WWDC: Why this year is different

For one thing, Apple's already announced what's coming: iCloud, Lion and iOS 5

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Apple certainly needs to make some serious improvements to the iOS notification system; its options haven't changed since the first iPhone arrived in 2007. Any incoming notification (be it from a third-party app or some built-in function like a text message or voice mail) can trigger only three actions: Make a sound, add a badge number to the associated app's icon, or display an alert in the middle of a device's display.

That's pretty limited. Worse yet, alerts tend to layer over each other and only offer users the option to immediately respond, which typically launches the related app, or to ignore, in which case the alert disappears from view, never to be seen again. That makes alerts almost pointless.

Apple needs to overhaul the system. If nothing else, there needs to be a mechanism for collecting alerts for later review similar to webOS. In my opinion, webOS has a much better alert system than Android, with its notification bar on handsets -- though the notification setup on Android tablets is much more functional.

I'm not certain which direction Apple will go, but I'm assuming something's coming -- partly because it's desperately needed and partly because last year, Apple hired Rich Dellinger, the creator of the notification system used in webOS.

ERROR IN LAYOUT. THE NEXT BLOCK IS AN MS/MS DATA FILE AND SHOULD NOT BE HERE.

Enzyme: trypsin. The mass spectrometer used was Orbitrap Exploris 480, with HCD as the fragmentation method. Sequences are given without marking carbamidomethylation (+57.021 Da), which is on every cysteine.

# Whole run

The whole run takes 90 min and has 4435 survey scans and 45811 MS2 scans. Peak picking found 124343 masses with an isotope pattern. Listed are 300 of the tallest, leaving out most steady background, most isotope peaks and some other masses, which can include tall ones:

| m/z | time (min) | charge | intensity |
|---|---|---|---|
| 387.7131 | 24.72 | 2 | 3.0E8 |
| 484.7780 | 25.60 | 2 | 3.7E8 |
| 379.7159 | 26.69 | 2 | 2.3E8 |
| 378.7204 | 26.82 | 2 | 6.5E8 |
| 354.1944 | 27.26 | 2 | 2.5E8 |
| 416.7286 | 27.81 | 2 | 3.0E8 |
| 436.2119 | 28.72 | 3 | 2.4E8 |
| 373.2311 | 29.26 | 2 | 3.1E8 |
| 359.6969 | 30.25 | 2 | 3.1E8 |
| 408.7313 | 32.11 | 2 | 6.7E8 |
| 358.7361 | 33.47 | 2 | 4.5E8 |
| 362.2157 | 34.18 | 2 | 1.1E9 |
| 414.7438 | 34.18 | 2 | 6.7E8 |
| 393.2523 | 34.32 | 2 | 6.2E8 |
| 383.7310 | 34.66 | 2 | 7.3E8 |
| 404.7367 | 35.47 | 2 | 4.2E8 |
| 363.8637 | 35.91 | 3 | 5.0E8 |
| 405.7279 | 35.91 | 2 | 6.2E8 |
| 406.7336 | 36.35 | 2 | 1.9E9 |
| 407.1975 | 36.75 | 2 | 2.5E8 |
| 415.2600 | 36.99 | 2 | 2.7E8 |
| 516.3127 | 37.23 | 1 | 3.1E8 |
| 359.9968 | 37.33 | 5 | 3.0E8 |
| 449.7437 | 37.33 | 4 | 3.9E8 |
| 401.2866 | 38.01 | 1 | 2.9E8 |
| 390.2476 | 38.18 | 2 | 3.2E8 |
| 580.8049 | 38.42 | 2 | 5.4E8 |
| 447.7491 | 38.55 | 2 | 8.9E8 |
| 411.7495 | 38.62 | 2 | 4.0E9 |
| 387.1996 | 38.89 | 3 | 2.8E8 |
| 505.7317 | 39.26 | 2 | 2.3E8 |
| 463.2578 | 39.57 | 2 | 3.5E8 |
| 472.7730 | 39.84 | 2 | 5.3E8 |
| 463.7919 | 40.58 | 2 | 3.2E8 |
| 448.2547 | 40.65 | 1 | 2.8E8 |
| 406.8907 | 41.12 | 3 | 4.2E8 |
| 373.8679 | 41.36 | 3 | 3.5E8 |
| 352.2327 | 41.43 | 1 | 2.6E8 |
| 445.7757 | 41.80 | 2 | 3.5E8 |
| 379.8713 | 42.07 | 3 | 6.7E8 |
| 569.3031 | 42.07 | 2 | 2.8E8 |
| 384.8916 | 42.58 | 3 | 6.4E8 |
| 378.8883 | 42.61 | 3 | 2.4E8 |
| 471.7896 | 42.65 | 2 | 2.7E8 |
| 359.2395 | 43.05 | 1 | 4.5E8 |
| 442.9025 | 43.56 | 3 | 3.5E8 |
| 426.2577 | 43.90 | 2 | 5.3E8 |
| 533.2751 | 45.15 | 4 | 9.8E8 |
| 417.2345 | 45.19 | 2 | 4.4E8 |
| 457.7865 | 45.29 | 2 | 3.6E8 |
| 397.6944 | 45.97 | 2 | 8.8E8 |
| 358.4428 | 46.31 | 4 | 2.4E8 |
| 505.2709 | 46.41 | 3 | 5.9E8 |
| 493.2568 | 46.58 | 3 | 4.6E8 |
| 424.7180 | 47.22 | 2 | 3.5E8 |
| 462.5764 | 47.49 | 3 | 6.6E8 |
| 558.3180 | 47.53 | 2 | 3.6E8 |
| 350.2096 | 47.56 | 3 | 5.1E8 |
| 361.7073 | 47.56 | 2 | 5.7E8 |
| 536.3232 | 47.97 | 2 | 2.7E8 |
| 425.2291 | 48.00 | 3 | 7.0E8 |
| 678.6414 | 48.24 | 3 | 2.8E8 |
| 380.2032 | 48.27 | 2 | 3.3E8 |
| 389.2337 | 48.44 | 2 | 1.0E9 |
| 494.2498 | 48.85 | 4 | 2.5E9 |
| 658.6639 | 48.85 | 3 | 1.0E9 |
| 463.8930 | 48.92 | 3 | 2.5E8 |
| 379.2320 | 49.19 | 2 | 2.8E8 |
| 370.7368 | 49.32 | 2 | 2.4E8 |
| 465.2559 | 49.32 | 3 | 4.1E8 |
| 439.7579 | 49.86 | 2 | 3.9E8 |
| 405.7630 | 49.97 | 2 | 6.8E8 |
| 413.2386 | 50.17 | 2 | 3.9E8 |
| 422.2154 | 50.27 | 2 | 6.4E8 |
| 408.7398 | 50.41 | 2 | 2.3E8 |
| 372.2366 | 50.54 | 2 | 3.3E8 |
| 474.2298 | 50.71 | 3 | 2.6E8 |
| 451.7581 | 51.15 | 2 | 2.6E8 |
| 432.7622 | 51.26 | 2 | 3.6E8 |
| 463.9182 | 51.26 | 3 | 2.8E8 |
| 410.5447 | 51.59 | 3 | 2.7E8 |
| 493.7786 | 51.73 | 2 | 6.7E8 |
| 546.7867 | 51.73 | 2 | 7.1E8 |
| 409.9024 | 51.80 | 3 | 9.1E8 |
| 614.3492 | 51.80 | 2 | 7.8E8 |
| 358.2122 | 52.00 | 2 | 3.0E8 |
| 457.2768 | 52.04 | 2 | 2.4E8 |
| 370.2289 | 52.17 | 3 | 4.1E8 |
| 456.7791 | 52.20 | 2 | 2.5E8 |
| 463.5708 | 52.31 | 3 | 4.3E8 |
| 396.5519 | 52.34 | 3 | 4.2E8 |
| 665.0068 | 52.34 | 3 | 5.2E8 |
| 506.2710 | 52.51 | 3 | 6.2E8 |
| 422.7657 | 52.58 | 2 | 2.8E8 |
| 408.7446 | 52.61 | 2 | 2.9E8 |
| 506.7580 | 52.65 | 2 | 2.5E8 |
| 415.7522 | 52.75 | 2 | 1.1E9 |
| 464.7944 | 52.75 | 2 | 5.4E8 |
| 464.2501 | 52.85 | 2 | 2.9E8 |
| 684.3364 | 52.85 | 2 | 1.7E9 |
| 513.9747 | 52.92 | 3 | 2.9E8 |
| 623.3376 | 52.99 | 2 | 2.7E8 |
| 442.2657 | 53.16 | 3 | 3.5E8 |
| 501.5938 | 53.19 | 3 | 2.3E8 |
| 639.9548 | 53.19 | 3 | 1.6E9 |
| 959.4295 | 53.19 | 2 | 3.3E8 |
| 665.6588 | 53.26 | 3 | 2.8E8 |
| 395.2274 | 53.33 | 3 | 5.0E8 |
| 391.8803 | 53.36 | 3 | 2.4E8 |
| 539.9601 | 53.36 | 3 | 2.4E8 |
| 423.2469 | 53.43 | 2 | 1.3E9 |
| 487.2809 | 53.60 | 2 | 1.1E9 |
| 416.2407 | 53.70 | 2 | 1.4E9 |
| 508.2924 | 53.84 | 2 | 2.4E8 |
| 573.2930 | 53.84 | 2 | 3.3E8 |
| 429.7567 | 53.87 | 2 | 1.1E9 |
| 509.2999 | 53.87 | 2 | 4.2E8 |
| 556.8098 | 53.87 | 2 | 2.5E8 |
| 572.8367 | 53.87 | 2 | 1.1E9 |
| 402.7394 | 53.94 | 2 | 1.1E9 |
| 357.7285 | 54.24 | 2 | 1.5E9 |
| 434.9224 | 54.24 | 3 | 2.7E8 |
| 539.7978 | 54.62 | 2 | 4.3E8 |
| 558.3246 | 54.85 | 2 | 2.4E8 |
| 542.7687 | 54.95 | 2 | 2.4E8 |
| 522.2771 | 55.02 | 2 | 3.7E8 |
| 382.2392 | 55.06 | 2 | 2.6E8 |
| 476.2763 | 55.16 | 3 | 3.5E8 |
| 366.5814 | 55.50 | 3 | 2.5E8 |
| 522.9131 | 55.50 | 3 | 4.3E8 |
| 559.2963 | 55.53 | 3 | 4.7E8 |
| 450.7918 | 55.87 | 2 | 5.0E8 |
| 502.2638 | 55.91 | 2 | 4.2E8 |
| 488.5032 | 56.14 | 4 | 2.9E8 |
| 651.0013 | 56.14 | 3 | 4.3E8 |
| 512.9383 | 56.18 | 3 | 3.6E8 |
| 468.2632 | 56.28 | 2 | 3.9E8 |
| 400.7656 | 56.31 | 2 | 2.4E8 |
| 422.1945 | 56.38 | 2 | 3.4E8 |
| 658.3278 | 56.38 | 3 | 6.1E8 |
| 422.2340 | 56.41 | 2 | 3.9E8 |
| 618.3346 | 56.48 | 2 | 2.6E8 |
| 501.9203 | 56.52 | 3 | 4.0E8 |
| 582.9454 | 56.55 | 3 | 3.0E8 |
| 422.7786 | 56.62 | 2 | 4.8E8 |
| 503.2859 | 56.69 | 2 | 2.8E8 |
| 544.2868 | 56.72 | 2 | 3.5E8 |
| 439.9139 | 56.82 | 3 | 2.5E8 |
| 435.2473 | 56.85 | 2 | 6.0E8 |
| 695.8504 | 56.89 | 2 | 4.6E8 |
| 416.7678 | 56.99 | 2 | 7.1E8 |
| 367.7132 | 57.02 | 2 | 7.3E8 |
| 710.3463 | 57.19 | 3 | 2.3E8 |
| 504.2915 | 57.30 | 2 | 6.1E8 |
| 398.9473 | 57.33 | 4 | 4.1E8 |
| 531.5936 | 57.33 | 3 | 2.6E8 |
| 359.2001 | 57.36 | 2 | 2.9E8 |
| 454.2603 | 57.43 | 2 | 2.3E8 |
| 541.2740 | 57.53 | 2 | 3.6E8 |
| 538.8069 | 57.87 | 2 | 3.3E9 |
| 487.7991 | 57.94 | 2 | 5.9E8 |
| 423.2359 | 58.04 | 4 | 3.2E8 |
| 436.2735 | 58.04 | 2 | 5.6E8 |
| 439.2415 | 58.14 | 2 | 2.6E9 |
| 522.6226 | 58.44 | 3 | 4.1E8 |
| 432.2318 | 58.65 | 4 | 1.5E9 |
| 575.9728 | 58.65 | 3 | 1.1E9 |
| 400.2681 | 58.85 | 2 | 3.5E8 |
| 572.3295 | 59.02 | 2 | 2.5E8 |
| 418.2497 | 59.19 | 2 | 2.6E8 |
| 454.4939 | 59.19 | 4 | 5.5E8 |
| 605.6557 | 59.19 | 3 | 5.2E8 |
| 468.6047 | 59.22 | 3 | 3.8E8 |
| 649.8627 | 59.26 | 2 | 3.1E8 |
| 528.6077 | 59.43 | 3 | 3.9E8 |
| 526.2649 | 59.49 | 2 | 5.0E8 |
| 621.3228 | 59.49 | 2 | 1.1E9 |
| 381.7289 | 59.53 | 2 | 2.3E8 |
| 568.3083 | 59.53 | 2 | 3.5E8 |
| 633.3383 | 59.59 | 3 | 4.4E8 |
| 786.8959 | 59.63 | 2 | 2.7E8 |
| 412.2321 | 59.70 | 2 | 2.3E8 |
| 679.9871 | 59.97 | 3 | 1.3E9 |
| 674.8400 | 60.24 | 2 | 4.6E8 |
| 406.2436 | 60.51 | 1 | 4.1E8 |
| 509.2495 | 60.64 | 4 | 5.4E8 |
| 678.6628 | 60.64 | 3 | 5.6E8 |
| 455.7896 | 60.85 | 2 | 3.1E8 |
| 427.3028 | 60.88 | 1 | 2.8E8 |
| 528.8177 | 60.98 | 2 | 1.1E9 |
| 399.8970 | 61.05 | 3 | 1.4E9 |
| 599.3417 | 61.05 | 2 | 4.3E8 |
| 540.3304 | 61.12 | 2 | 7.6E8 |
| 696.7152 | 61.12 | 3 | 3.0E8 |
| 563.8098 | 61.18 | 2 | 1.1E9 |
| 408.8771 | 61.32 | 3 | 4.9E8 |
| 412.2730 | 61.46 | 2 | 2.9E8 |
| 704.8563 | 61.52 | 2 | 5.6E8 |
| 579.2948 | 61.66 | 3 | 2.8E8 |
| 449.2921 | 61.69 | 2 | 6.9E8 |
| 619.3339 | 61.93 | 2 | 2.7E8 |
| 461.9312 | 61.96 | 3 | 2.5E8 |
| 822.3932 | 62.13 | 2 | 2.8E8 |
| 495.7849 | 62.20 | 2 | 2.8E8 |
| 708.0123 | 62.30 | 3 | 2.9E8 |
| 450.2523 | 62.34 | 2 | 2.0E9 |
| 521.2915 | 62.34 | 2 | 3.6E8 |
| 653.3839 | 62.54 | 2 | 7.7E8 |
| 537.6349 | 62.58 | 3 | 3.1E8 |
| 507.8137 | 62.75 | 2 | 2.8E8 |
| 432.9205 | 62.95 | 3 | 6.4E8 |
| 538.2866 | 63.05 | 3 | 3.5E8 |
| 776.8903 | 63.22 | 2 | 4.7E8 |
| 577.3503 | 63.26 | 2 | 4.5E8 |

I'm sure we're going to get some enterprise news for iOS as well. IPads and iPhones have been marching into workplaces of all shapes and sizes. Apple will want to highlight that and will no doubt talk about the mobile device management features built into iOS 4 and the range of management consoles now on the market. We'll likely see some advances in this area as well.

Of course, iOS 5 will also take advantage of all the iCloud goodness Apple has been building. This will be huge for music, but also useful for any additional sync capabilities and access to new cloud features.

Ironically, given the popularity of the iPhone and iPad, iOS 5 may turn out to be one of the lesser parts from this year's keynote, particularly if it won't ship for some time.

Bottom line

In general, I think this is going to be a pretty major event for Apple -- I expect to see the company leapfrog its way into the cloud computing arena with some serious and polished offerings. While Lion and iOS 5 are going to be major points, iCloud is clearly going to be the showstopper as a service and a core component of each of Apple's platforms.

And I still wouldn't be surprised if there's "one more thing" no one has anticipated.

Ryan Faas is a freelance writer and technology consultant specializing in Mac and multiplatform network issues. He has been a Computerworld columnist since 2003 and is a frequent contributor to Peachpit.com. Faas is also the author of iPhone for Work (Apress, 2009). You can find out more about him at RyanFaas.com and follow him on Twitter (@ryanfaas).

Copyright © 2011 IDG Communications, Inc.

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